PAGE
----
His commitment to the arts began in 1969 when he was College Union president and one of four students to travel to New York to buy art for what was then the College Union Collection of Contemporary Art. He was an English major and had never taken an art course before that trip changed his life.

“I learned about creativity and art and the power of art,” said Wilson, who bought his first piece of art on that trip. “It kind of put me on my path of being intimately involved in the arts now for 50 years.”

After graduating, Wilson stayed at Wake Forest for a year as director of the College Fund and associate director of Alumni Affairs. He was drafted into the U.S. Army and sent to West Berlin for two years as a photojournalist. When he returned to Winston-Salem, he co-founded Excalibur Direct Marketing, with Wake Forest as his first client.

Wilson’s leadership has transformed Winston-Salem, which he helped to rebrand as a City of Arts & Innovation. He co-founded and chaired The Creative Center of North Carolina and also has chaired the boards of Reynolda House Museum of American Art and the Winston-Salem Symphony.

He has also served on the board of trustees at the University of North Carolina School of the Arts. He received an honorary doctorate of performing arts from the school, and he and his wife, Janie (P ’01), received the school’s Giannini Society Award for meritorious service.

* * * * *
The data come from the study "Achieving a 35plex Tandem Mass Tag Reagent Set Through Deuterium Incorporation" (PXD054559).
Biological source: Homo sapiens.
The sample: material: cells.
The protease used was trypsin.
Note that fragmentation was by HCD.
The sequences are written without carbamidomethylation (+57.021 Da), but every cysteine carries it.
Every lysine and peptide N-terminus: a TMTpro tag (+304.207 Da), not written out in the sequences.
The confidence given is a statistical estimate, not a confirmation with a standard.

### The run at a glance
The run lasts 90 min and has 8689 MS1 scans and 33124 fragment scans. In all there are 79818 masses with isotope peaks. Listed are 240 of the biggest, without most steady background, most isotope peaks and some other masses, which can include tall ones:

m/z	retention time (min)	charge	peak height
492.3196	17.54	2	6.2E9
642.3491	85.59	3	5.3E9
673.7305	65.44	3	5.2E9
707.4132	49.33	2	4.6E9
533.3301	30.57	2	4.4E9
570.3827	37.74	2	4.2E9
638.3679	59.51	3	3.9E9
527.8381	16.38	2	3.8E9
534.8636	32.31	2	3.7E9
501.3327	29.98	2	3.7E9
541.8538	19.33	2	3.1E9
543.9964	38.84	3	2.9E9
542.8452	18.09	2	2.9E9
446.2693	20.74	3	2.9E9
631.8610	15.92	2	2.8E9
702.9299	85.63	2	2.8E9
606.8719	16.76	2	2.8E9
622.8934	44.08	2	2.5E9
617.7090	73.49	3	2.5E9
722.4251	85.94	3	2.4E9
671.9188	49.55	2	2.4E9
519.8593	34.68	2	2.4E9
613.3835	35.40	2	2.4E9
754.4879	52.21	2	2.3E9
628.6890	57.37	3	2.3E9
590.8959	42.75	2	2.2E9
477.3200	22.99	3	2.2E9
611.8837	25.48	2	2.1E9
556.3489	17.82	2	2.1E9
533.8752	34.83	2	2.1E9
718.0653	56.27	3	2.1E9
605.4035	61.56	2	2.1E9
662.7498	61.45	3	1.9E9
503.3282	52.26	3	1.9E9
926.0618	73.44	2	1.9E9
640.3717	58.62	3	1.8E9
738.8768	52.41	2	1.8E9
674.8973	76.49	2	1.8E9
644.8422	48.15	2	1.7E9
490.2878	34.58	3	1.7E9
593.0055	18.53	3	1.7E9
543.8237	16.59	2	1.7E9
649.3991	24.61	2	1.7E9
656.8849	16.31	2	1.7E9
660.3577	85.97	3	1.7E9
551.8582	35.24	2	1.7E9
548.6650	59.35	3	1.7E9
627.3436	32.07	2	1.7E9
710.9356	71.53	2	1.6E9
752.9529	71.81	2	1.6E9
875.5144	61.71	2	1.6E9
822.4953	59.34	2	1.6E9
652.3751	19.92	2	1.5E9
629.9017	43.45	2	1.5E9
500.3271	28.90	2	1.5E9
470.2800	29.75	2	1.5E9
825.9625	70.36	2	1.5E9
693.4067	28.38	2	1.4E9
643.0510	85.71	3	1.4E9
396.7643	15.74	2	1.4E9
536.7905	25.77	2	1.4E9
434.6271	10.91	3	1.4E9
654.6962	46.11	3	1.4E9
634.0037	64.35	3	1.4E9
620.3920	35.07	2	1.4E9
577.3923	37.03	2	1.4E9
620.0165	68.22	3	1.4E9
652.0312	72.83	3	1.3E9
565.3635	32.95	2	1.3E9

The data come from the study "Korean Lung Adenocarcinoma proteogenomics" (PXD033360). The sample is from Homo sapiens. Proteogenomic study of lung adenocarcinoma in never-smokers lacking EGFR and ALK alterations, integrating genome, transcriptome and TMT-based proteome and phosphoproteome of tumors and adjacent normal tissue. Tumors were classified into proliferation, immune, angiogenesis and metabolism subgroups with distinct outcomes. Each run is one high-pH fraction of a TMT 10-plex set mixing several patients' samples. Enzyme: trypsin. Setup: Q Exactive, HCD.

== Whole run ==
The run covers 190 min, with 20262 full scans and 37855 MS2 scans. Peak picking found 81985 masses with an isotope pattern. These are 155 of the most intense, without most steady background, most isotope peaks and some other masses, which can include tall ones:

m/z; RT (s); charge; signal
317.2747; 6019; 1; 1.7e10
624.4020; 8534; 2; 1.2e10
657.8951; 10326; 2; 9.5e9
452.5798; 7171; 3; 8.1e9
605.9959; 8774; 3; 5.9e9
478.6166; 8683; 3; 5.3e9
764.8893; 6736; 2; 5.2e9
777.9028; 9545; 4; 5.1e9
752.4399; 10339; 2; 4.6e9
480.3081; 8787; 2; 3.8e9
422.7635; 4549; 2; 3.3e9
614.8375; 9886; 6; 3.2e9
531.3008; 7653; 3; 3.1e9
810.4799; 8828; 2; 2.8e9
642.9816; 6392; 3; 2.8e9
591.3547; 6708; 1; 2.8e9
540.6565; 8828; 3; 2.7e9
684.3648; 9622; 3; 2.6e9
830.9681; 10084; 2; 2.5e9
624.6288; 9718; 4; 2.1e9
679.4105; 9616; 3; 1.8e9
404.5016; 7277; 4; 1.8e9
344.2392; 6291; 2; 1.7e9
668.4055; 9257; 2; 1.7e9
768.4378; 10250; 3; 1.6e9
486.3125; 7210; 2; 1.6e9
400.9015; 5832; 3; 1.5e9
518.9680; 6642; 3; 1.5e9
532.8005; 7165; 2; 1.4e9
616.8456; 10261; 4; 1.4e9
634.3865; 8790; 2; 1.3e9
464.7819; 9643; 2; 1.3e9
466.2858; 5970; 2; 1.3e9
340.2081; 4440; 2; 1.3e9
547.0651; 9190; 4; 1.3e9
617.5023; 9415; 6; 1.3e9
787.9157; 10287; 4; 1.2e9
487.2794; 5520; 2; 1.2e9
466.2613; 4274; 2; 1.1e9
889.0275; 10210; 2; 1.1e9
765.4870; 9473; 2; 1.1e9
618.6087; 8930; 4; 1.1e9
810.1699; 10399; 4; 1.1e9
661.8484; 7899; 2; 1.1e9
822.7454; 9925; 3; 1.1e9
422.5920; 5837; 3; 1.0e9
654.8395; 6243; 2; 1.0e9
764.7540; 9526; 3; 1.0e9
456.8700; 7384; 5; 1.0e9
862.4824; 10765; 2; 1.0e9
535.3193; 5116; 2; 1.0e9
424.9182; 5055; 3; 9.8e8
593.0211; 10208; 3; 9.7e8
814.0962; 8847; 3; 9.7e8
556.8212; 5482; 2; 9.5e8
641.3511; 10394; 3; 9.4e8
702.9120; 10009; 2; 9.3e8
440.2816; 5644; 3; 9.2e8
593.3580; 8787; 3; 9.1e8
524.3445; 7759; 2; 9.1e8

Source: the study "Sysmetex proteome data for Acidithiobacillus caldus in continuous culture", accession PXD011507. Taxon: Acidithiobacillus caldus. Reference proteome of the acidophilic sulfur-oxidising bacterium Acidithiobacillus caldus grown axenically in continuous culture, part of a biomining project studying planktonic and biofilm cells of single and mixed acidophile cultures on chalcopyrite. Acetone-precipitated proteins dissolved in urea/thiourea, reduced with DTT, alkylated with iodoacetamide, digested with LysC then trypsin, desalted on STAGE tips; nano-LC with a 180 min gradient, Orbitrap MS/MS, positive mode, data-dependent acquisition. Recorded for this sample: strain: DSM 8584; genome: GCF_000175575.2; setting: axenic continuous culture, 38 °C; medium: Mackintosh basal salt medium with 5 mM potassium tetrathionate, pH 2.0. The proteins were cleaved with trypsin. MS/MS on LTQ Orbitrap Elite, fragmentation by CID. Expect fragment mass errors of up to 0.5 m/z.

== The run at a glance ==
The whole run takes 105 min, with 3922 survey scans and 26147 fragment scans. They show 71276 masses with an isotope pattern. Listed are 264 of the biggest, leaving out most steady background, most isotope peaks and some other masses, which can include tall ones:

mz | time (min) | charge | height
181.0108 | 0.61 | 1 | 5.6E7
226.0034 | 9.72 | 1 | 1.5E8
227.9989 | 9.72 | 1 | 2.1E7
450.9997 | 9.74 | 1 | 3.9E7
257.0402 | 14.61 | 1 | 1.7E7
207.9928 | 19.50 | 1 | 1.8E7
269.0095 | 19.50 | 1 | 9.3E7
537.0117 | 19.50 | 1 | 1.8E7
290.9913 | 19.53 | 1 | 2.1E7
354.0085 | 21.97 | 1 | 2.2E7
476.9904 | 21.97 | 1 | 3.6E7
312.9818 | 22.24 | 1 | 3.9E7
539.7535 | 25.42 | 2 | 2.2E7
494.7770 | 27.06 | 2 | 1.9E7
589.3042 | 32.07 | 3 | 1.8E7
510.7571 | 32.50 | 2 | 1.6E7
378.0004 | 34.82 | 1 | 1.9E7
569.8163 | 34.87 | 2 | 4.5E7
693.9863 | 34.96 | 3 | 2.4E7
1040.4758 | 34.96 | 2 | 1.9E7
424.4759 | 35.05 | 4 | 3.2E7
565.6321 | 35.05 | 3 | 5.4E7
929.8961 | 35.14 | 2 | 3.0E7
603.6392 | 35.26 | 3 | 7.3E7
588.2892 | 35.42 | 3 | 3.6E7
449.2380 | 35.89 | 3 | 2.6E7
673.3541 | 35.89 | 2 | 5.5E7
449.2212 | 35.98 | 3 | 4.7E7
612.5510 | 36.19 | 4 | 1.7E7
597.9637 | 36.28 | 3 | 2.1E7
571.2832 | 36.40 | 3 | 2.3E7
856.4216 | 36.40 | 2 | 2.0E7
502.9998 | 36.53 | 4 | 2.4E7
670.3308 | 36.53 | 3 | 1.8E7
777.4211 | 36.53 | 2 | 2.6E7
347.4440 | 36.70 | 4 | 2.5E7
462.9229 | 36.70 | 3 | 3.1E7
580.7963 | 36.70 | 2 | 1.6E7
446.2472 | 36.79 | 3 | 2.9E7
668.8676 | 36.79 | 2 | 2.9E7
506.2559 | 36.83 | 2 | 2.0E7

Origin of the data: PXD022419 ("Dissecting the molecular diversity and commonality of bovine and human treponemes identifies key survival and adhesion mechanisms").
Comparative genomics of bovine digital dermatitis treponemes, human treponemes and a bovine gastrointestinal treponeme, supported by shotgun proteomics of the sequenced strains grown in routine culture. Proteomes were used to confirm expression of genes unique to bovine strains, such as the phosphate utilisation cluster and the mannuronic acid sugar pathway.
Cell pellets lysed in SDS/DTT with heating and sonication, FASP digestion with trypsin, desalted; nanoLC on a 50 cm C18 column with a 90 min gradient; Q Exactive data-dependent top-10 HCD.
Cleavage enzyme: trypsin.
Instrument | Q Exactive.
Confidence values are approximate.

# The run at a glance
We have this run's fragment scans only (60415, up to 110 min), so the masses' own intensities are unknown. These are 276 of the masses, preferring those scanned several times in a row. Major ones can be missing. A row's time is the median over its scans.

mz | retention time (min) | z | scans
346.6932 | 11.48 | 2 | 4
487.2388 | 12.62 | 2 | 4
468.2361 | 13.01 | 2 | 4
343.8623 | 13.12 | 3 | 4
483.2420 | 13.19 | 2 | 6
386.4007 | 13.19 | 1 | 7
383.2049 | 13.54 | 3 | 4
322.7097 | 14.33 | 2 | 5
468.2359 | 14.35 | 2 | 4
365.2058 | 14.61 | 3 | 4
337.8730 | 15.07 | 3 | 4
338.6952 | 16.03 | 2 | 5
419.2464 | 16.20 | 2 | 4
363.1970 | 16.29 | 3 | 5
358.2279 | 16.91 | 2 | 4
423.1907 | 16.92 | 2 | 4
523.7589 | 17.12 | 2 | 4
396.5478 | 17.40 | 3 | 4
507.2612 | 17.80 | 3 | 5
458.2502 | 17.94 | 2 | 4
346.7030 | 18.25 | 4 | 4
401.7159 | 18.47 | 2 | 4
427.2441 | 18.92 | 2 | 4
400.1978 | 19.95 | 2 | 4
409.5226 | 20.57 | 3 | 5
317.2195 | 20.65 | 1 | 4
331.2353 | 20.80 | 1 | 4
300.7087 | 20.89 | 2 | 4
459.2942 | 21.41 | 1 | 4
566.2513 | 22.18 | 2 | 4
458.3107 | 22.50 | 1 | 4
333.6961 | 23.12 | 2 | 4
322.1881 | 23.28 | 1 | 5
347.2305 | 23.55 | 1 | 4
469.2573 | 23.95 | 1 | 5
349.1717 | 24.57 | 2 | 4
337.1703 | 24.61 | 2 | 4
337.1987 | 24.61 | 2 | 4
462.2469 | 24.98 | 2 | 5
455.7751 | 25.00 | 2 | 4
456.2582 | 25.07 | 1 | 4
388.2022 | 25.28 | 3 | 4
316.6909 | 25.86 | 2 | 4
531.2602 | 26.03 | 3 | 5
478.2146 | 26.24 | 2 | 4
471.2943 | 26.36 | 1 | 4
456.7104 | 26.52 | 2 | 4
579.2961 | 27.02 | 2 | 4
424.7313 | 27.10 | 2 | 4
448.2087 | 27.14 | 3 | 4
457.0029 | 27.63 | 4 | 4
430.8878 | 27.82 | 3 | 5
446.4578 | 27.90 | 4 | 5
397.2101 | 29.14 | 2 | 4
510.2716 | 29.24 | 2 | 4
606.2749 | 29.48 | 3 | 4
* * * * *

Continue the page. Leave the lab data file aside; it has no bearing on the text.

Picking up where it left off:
At Wake Forest, Wilson received the Distinguished Arts Ambassador Award in 2022 for his leadership of Wake the Arts, an initiative to infuse the arts into all aspects of campus life. He has created funds to support transformative art projects and student travel to New York for the art-buying trip, and he co-chaired the effort to endow the renamed Mark H. Reece Collection of Student-Acquired Contemporary Art.

J.D. Wilson with his wife, Janie, son-in-law Andy Tennille ('00), daughter Mary Craig Wilson Tennille ('01) and grandchildren Olivia and Cy Tennille.

Wilson, who remains chair and CEO of Excalibur, co-founded Stepstone Strategic Partners in Winston-Salem several years ago. He and his wife have one daughter, Mary Craig Wilson Tennille (’01), and son-in-law, Andy Tennille (’00), and two grandchildren, Cy and Olivia Tennille.

The arts bring us together and enrich our lives, said Wilson, who believes strongly in mentoring young people and supporting young artists. “Our job in life, whether that’s at Wake Forest or for me as a person, is to help open doors for others.”

Watch the video


J.D. Wilson and Beth Hopkins embrace at the Distinguished Alumni Awards gala.

Staff Favorites

A Mother's Day Tale

by Carol L. Hanner

Read More

Exit Smiling

by Maria Henson ('82)

Read More

Restoring the Coastline

by Kelly Greene ('91)

Read More